The war in Ukraine and resulting sanctions on Russia create new obstacles for shippers worldwide—magnifying the importance of a conflict response for the supply chain. Experts warn these sanctions on Russian banks, oil refineries, and military exports could have consequences here at home, especially regarding gas prices. That means supply chain managers must now prepare for what might happen next.
The Ukrainian war and the supply chain
Russia and Ukraine are two of the top energy providers globally, affecting manufacturing and transportation costs—and gas prices at the pump. It may be the most significant example of the need for conflict response for the supply chain since the onset of the war, as fuel costs have risen dramatically.
With newly imposed trade sanctions and export controls on Russia, many companies will also need to stop all shipments to Russia immediately. Even when companies can legally ship to Russia, economic sanctions may make it impossible for some shippers to collect payment from Russian clients. Big Tech has gotten involved with sanctions to prevent Russian bank customers from using Apple Pay or Google Pay.
A further indication of a need for a conflict response within the supply chain is that suppliers have limited mobility when critical public infrastructure is shut down or damaged by war. For example, Odesa’s Ukrainian Black Seaport is currently not operating, so shipments to Ukraine are diverted.
The conflict is also increasing ocean freight rates, and it’s yet to be determined whether rail transportation in Eastern Europe will be a safe option. In addition, Ukrainian airspace has been shut down, and E.U. airspace is closed to Russian aircraft. It’s plain to see why transportation costs across the board are increasing, consequently impacting the entire supply chain.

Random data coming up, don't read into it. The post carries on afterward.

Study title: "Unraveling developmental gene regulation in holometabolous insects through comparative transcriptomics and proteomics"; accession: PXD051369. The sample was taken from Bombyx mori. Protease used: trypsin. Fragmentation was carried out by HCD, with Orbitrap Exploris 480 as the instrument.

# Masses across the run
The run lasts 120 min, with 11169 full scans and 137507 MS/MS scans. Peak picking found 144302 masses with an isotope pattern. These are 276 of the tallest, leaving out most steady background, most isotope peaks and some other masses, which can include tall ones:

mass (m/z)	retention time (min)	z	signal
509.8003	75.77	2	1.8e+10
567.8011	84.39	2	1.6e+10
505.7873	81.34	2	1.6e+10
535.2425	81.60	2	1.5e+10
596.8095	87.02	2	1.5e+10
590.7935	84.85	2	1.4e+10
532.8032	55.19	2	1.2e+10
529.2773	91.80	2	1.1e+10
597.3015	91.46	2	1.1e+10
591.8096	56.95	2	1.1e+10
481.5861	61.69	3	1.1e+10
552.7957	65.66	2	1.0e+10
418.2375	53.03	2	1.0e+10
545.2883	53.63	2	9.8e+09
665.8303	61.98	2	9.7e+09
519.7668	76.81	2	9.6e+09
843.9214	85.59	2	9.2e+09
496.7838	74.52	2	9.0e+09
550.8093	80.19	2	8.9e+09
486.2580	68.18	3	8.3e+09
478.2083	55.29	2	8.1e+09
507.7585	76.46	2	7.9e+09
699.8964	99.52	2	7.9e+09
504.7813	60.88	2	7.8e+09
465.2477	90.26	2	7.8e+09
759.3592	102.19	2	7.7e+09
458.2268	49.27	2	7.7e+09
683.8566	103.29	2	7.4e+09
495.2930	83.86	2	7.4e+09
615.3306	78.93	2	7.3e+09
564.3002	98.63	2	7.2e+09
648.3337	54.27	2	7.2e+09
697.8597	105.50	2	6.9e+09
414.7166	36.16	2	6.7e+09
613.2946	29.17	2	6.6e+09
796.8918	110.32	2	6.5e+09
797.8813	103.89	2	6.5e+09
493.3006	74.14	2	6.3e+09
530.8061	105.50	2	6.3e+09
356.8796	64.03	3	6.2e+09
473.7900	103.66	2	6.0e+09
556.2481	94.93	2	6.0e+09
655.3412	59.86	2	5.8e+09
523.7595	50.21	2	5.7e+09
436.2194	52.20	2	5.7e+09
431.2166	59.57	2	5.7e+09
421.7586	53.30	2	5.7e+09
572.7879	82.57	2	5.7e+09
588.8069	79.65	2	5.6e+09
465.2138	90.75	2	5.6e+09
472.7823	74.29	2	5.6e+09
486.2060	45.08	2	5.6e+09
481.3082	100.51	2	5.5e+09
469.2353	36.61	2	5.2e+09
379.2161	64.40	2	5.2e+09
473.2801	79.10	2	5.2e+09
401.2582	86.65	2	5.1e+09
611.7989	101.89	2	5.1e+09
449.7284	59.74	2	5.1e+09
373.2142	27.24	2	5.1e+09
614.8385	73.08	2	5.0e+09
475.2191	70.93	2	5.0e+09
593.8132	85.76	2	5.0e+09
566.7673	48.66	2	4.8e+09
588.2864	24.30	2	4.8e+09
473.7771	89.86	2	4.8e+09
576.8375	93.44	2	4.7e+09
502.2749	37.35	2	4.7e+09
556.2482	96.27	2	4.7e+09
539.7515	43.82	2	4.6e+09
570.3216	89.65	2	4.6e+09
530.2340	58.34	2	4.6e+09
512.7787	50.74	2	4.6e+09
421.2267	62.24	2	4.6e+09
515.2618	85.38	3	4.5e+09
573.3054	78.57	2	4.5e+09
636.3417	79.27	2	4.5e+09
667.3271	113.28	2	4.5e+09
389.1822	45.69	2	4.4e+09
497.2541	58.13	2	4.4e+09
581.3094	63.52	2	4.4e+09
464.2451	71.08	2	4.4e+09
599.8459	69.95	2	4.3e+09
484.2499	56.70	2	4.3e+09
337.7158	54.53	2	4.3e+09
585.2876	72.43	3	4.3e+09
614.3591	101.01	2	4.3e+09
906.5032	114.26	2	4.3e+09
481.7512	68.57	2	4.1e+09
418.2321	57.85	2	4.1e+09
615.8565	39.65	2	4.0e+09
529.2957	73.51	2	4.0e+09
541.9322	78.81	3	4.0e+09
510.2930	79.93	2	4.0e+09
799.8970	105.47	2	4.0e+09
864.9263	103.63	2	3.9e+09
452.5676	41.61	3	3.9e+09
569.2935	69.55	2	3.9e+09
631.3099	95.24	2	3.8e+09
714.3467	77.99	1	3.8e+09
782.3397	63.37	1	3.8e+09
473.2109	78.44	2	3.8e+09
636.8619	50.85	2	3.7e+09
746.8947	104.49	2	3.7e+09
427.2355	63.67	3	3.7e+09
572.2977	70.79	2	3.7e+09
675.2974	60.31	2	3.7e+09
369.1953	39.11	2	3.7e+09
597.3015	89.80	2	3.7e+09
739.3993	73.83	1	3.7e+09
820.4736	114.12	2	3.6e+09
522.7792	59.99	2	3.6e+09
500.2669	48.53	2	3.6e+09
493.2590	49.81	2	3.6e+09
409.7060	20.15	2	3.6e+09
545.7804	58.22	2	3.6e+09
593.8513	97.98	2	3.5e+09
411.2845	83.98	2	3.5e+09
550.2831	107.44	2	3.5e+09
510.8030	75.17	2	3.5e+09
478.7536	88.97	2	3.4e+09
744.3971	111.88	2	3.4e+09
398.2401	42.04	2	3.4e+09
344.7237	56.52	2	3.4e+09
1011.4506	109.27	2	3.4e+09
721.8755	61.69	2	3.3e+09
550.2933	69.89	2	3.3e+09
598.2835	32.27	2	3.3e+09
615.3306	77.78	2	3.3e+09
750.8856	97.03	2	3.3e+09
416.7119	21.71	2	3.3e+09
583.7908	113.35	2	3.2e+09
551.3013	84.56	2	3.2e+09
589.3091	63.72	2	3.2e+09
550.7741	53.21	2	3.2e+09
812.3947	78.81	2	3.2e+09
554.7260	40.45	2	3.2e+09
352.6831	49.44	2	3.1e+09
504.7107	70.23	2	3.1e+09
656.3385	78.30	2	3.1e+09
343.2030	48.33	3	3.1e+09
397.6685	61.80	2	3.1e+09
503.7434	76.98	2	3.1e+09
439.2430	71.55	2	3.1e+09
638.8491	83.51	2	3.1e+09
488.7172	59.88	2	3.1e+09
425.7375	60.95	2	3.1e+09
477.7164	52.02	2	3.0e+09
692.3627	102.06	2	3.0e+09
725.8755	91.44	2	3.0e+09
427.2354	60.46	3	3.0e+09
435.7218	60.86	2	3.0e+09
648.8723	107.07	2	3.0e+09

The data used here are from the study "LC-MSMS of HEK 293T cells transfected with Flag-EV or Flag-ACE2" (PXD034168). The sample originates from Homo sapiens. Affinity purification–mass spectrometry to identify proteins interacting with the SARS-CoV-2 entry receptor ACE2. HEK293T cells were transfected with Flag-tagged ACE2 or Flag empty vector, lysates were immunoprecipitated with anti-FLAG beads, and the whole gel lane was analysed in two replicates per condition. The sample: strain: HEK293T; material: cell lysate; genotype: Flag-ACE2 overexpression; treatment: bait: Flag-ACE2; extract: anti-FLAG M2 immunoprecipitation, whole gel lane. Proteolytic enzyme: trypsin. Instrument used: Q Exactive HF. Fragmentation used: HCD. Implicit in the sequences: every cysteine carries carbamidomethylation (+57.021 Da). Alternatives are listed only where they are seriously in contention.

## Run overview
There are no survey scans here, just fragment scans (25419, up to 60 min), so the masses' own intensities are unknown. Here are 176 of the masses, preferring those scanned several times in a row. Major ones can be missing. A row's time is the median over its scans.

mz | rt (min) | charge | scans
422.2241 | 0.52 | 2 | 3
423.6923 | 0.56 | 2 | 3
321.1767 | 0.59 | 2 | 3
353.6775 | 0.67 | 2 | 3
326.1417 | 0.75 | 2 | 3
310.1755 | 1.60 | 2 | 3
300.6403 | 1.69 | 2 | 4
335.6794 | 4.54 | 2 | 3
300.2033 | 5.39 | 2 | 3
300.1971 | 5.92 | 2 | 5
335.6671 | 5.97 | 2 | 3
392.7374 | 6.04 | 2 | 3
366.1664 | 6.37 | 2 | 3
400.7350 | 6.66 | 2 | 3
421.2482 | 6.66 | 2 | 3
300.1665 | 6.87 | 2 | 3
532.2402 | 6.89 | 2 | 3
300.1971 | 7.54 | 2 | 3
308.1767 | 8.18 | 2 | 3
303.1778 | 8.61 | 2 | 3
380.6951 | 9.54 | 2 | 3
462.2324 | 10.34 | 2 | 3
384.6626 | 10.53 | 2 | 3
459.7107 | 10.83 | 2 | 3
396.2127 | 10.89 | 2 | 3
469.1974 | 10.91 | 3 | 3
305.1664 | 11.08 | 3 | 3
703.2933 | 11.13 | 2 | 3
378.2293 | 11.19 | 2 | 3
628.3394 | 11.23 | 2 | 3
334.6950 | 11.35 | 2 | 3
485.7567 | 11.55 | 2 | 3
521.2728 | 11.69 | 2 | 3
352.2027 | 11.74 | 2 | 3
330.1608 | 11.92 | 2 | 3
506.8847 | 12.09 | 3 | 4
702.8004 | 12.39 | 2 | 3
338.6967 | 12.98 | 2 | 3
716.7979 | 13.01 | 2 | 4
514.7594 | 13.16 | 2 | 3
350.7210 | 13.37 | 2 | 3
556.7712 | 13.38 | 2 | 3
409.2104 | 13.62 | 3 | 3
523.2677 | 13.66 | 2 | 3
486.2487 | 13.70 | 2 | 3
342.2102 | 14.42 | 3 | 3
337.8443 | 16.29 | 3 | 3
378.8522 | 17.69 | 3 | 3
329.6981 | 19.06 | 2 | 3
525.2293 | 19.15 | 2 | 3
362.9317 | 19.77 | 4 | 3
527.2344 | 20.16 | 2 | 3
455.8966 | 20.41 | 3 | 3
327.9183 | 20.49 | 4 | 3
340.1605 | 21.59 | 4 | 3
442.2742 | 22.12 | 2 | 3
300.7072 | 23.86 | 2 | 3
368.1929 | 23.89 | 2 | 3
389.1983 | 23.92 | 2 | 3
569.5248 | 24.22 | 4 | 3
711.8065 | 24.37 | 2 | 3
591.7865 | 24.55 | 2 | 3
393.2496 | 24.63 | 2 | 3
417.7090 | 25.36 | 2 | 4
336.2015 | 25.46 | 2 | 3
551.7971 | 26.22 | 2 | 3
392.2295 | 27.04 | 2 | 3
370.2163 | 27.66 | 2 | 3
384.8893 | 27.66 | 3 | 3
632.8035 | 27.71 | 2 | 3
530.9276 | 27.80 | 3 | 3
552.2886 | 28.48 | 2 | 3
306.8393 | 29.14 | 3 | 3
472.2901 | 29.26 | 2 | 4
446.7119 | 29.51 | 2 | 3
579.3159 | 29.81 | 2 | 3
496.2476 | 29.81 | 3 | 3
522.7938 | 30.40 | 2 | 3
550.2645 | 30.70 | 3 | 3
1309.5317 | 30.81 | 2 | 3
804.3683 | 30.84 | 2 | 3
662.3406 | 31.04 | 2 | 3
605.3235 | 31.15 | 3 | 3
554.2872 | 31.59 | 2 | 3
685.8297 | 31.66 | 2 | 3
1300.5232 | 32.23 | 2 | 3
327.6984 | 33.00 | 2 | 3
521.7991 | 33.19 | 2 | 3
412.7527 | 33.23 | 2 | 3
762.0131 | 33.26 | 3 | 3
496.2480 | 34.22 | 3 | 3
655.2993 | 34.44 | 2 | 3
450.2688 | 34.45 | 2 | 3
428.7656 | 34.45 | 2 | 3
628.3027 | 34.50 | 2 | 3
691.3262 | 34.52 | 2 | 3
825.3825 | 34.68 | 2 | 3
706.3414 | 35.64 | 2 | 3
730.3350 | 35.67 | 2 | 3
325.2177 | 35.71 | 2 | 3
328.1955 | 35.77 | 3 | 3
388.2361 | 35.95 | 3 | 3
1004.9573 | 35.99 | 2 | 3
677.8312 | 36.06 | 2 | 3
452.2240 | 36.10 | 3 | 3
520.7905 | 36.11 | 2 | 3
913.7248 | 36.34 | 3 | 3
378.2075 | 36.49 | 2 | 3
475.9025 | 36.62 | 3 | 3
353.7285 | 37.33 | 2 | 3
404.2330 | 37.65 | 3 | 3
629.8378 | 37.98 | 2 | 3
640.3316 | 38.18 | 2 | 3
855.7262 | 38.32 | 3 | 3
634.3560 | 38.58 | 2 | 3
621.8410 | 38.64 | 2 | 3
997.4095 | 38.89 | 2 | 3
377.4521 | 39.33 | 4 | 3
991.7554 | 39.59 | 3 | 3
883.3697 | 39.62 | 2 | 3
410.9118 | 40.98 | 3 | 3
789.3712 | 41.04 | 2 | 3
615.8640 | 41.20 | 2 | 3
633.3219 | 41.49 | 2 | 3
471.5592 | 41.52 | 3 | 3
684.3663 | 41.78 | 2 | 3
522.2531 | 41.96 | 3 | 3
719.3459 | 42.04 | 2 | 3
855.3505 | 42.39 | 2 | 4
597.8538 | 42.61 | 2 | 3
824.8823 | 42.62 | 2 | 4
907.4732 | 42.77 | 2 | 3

Past wartime trends as indicators
Shippers and concerned global citizens have their eyes on Europe to guess what might happen next. It could be a cyberattack or more sanctions. The conflict could also broaden to involve other countries, affecting other critical infrastructures and increasing the need for a conflict response for the supply chain.
Yet another consequence is that stock levels may become increasingly unstable, and banking restrictions may prohibit many shippers and suppliers from participating in the global economy. The overall impact on shipping is yet to be determined. But, in recent international conflicts, the trend has been that when war affects the supply chain, transportation costs will continue to rise.
Increasing visibility in times of crisis
Thoughtful logistics management is always essential; in times of war, even more so. Shippers cannot always rely on long-term carrier relationships or routes. By proactively incorporating visibility tools into logistics platforms, shippers can monitor risks better and adapt their supply chains accordingly.
CTSI-Global’s HoneyBee TMS provides a load optimization tool that allows for dynamic modeling of shipments, route optimization, order aggregation, and real-time tracking. Honeybee TMS also incorporates tools for carrier communication and spot quote management, providing continuous access to over 20,000 shippers. Agile supply chain models are adaptable with virtual integration and predictive analytics implementation.
As the Ukraine war affects the supply chain, resilient supply chains must continue to adapt. Contact CTSI-Global to discuss your company’s conflict response plan.
Posted March 15, 2022